At this time of year, you can’t avoid them: the co-workers with sniffly noses, fellow commuters with chest coughs or the spouse with a stomach bug. Cold and flu season is here.
Though you can’t avoid sick people, you can avoid catching their cold or flu. You’ve heard that prevention is the best medicine and that regular hand sanitizing plays an important role. But just how effective is hand sanitizing when it comes to virus prevention?
Better than hand washing alone
There are two ways to catch a virus, through breathing contaminated air or by touching a contaminated surface and then your face. You can’t control what air you breathe, but you can control whether viruses stay on your hands. Hand sanitizer is incredibly effective at eliminating those viruses. For a study in BMC Infectious Diseases, a group of office workers used hand sanitizer at least five times each day. The research shows that these employees were then two-thirds less likely to contract a virus than workers who regularly washed their hands but did not use hand sanitizer.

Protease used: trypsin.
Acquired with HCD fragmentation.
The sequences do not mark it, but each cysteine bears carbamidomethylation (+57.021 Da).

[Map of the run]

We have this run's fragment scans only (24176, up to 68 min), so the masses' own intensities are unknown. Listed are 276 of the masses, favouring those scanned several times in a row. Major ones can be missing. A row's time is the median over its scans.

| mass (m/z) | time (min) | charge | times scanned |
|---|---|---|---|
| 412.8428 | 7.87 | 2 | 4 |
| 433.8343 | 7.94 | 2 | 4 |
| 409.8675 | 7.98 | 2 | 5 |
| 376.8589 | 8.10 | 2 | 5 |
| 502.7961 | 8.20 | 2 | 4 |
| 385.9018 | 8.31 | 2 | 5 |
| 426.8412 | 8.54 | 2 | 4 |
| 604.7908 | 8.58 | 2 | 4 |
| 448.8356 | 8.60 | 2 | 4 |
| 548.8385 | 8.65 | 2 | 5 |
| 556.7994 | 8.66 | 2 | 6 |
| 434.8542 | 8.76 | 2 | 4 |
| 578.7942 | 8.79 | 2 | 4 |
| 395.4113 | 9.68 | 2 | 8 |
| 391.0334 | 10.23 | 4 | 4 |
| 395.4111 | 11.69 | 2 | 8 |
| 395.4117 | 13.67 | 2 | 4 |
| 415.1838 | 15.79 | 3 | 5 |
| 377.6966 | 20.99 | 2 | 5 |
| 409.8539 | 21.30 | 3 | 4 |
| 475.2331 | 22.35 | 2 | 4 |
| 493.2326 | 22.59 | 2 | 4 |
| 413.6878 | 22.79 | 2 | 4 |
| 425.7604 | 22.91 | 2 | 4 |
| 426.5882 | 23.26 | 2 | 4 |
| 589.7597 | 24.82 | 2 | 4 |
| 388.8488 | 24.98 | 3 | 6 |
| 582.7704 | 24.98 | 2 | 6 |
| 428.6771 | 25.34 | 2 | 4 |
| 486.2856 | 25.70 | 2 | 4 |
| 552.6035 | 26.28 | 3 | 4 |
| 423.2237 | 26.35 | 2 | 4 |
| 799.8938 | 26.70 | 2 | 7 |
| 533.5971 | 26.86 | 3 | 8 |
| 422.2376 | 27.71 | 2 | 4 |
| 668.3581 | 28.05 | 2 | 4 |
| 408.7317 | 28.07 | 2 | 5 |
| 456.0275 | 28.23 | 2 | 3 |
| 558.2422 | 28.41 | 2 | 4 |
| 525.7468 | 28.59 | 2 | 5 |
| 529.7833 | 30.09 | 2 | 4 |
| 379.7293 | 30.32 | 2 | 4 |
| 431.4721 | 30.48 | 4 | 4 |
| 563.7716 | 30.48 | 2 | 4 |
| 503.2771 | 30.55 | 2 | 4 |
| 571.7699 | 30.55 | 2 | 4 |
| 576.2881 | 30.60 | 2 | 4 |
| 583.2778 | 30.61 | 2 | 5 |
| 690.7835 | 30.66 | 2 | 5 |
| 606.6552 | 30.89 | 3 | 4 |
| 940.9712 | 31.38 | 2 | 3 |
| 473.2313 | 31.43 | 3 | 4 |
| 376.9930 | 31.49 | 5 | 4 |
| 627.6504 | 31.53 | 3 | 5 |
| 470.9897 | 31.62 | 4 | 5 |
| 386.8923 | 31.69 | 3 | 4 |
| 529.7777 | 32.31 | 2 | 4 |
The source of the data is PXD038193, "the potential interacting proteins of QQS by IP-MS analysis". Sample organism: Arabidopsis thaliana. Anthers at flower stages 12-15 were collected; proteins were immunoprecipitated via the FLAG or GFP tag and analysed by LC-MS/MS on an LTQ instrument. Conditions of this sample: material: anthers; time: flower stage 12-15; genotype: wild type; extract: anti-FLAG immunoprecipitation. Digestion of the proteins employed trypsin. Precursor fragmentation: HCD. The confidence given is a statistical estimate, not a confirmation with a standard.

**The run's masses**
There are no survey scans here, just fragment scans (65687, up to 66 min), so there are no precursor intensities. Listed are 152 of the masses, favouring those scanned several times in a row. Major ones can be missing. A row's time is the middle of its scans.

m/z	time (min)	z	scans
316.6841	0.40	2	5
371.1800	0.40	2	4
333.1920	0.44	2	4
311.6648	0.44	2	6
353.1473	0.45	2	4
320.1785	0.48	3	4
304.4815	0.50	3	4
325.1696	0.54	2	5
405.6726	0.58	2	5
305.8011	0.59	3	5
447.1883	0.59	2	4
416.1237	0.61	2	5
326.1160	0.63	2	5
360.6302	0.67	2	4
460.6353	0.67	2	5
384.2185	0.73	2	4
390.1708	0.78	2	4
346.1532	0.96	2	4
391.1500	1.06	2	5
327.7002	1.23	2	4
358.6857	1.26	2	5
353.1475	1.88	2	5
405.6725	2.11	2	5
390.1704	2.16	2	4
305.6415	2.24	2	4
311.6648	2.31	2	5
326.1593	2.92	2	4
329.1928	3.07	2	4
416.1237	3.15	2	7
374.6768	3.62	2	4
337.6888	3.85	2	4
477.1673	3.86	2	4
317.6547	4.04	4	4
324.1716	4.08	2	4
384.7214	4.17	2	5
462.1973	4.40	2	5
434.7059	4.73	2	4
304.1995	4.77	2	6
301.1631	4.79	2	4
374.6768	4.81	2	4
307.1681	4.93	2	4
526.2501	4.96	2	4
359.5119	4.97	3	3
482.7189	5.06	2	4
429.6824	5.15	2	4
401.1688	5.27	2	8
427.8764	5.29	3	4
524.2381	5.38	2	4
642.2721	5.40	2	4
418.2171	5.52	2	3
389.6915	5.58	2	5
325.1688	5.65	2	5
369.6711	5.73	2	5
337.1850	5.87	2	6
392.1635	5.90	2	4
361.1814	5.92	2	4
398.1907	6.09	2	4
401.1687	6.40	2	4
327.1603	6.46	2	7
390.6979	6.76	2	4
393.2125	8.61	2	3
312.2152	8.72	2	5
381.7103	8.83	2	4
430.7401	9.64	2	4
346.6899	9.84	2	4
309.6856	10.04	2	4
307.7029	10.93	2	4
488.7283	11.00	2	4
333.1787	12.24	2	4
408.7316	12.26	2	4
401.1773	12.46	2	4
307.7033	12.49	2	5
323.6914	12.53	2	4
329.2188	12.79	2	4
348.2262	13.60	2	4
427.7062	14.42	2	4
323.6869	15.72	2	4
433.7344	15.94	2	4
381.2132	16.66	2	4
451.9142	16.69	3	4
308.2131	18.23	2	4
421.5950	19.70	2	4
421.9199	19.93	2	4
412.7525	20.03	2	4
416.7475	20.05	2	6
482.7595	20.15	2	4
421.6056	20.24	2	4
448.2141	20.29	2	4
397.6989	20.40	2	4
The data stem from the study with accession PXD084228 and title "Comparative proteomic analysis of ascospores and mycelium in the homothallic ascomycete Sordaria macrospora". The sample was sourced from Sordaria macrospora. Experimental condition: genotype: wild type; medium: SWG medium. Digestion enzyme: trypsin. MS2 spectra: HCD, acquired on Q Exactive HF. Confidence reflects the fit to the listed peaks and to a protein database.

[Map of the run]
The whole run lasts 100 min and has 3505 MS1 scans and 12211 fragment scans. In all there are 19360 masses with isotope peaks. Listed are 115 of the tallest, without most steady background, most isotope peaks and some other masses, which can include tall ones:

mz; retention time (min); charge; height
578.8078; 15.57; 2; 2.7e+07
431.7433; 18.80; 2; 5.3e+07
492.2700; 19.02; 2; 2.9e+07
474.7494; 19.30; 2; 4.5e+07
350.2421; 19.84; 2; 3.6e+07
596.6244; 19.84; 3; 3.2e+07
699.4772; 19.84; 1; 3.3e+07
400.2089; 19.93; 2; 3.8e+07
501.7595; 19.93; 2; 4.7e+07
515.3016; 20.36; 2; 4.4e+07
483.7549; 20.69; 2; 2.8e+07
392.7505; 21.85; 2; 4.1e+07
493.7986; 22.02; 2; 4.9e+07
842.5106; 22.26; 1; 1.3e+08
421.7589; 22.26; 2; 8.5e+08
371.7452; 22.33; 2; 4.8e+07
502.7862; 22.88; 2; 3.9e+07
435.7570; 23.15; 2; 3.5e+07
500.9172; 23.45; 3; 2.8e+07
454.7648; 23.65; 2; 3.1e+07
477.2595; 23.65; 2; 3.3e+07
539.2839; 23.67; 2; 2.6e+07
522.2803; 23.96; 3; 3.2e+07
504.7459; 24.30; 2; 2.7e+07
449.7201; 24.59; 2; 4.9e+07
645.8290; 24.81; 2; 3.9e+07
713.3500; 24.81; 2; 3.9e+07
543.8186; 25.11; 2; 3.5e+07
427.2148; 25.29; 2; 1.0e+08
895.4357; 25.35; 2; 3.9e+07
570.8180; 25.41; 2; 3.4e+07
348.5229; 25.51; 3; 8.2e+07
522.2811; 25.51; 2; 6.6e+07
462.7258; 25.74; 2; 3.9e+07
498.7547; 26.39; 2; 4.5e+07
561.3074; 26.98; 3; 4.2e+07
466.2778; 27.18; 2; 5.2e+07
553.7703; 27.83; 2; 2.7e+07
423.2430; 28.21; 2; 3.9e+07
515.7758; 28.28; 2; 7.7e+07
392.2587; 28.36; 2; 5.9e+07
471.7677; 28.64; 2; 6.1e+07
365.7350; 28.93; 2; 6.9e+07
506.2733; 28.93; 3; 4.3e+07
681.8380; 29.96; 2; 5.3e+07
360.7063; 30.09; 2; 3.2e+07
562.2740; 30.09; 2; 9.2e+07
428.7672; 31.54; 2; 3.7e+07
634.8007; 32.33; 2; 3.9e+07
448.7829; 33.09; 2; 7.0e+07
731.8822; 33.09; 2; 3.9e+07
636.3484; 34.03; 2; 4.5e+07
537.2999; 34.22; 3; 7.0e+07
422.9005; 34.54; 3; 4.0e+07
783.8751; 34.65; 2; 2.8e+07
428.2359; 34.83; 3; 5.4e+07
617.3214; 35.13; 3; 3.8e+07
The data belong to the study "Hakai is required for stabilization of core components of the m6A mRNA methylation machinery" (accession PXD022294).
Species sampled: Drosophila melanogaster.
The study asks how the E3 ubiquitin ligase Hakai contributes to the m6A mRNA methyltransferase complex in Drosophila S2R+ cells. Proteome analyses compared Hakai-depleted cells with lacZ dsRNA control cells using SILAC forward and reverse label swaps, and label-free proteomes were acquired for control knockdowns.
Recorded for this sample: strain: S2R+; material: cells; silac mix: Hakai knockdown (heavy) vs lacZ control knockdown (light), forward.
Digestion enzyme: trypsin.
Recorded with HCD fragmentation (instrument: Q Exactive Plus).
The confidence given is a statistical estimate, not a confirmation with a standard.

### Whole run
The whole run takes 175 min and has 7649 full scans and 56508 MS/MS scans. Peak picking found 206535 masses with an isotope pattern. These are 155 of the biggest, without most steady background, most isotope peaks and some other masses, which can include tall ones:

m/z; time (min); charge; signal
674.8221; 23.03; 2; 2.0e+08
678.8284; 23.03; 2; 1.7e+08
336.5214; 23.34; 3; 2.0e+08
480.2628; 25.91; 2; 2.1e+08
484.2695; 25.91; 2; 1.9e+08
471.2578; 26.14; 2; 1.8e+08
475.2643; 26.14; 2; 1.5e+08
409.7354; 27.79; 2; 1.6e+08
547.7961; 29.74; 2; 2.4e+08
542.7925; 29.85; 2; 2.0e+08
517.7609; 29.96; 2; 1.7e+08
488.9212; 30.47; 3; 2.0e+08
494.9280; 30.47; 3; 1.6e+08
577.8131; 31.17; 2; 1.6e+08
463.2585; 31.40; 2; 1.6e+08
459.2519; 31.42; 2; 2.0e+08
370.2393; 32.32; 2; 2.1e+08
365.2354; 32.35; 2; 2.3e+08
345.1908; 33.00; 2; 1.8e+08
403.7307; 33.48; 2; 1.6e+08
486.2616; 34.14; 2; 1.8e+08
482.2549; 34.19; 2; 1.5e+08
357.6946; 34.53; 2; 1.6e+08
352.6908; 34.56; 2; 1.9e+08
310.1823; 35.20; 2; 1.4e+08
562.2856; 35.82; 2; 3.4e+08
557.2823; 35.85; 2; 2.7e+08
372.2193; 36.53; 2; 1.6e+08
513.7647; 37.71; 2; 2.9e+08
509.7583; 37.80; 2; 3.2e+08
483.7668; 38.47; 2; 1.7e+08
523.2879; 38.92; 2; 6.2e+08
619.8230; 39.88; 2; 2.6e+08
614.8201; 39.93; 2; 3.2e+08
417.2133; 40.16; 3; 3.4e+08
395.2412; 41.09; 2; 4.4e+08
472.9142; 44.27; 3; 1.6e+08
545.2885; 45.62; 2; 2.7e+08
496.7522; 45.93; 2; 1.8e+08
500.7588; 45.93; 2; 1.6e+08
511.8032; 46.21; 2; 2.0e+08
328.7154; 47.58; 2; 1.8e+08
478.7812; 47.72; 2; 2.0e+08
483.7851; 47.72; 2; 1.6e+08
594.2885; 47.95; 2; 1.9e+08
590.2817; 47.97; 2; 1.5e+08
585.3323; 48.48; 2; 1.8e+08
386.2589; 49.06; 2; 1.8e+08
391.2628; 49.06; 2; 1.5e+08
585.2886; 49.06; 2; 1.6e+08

The most important step for prevention
Hand sanitizer works, but aren’t there other ways to prevent cold and flu? Diet, exercise and other lifestyle factors are important, but nothing stacks up to clean hands. In an article on Real Simple, Dr. Susan Rehm, medical director of the National Foundation for Infectious Diseases says that hand sanitization is “number one, two and three on any list of ways to prevent infection.”
How to use hand sanitizer to prevent cold and flu
The devil’s in the details. To ensure you’re eliminating all of the germs you pick up, follow these steps when using hand sanitizer.
- Use enough to saturate your entire hand. A small amount won’t do. Be sure you’ve covered the front and back of your hands, in between your fingers and your nails.
- Keep rubbing for 30 seconds to kill all active germs.
- Make sure the sanitizer dries completely. Do not remove excess sanitizer from your hands. Instead, keep rubbing until all of the hand sanitizer is absorbed.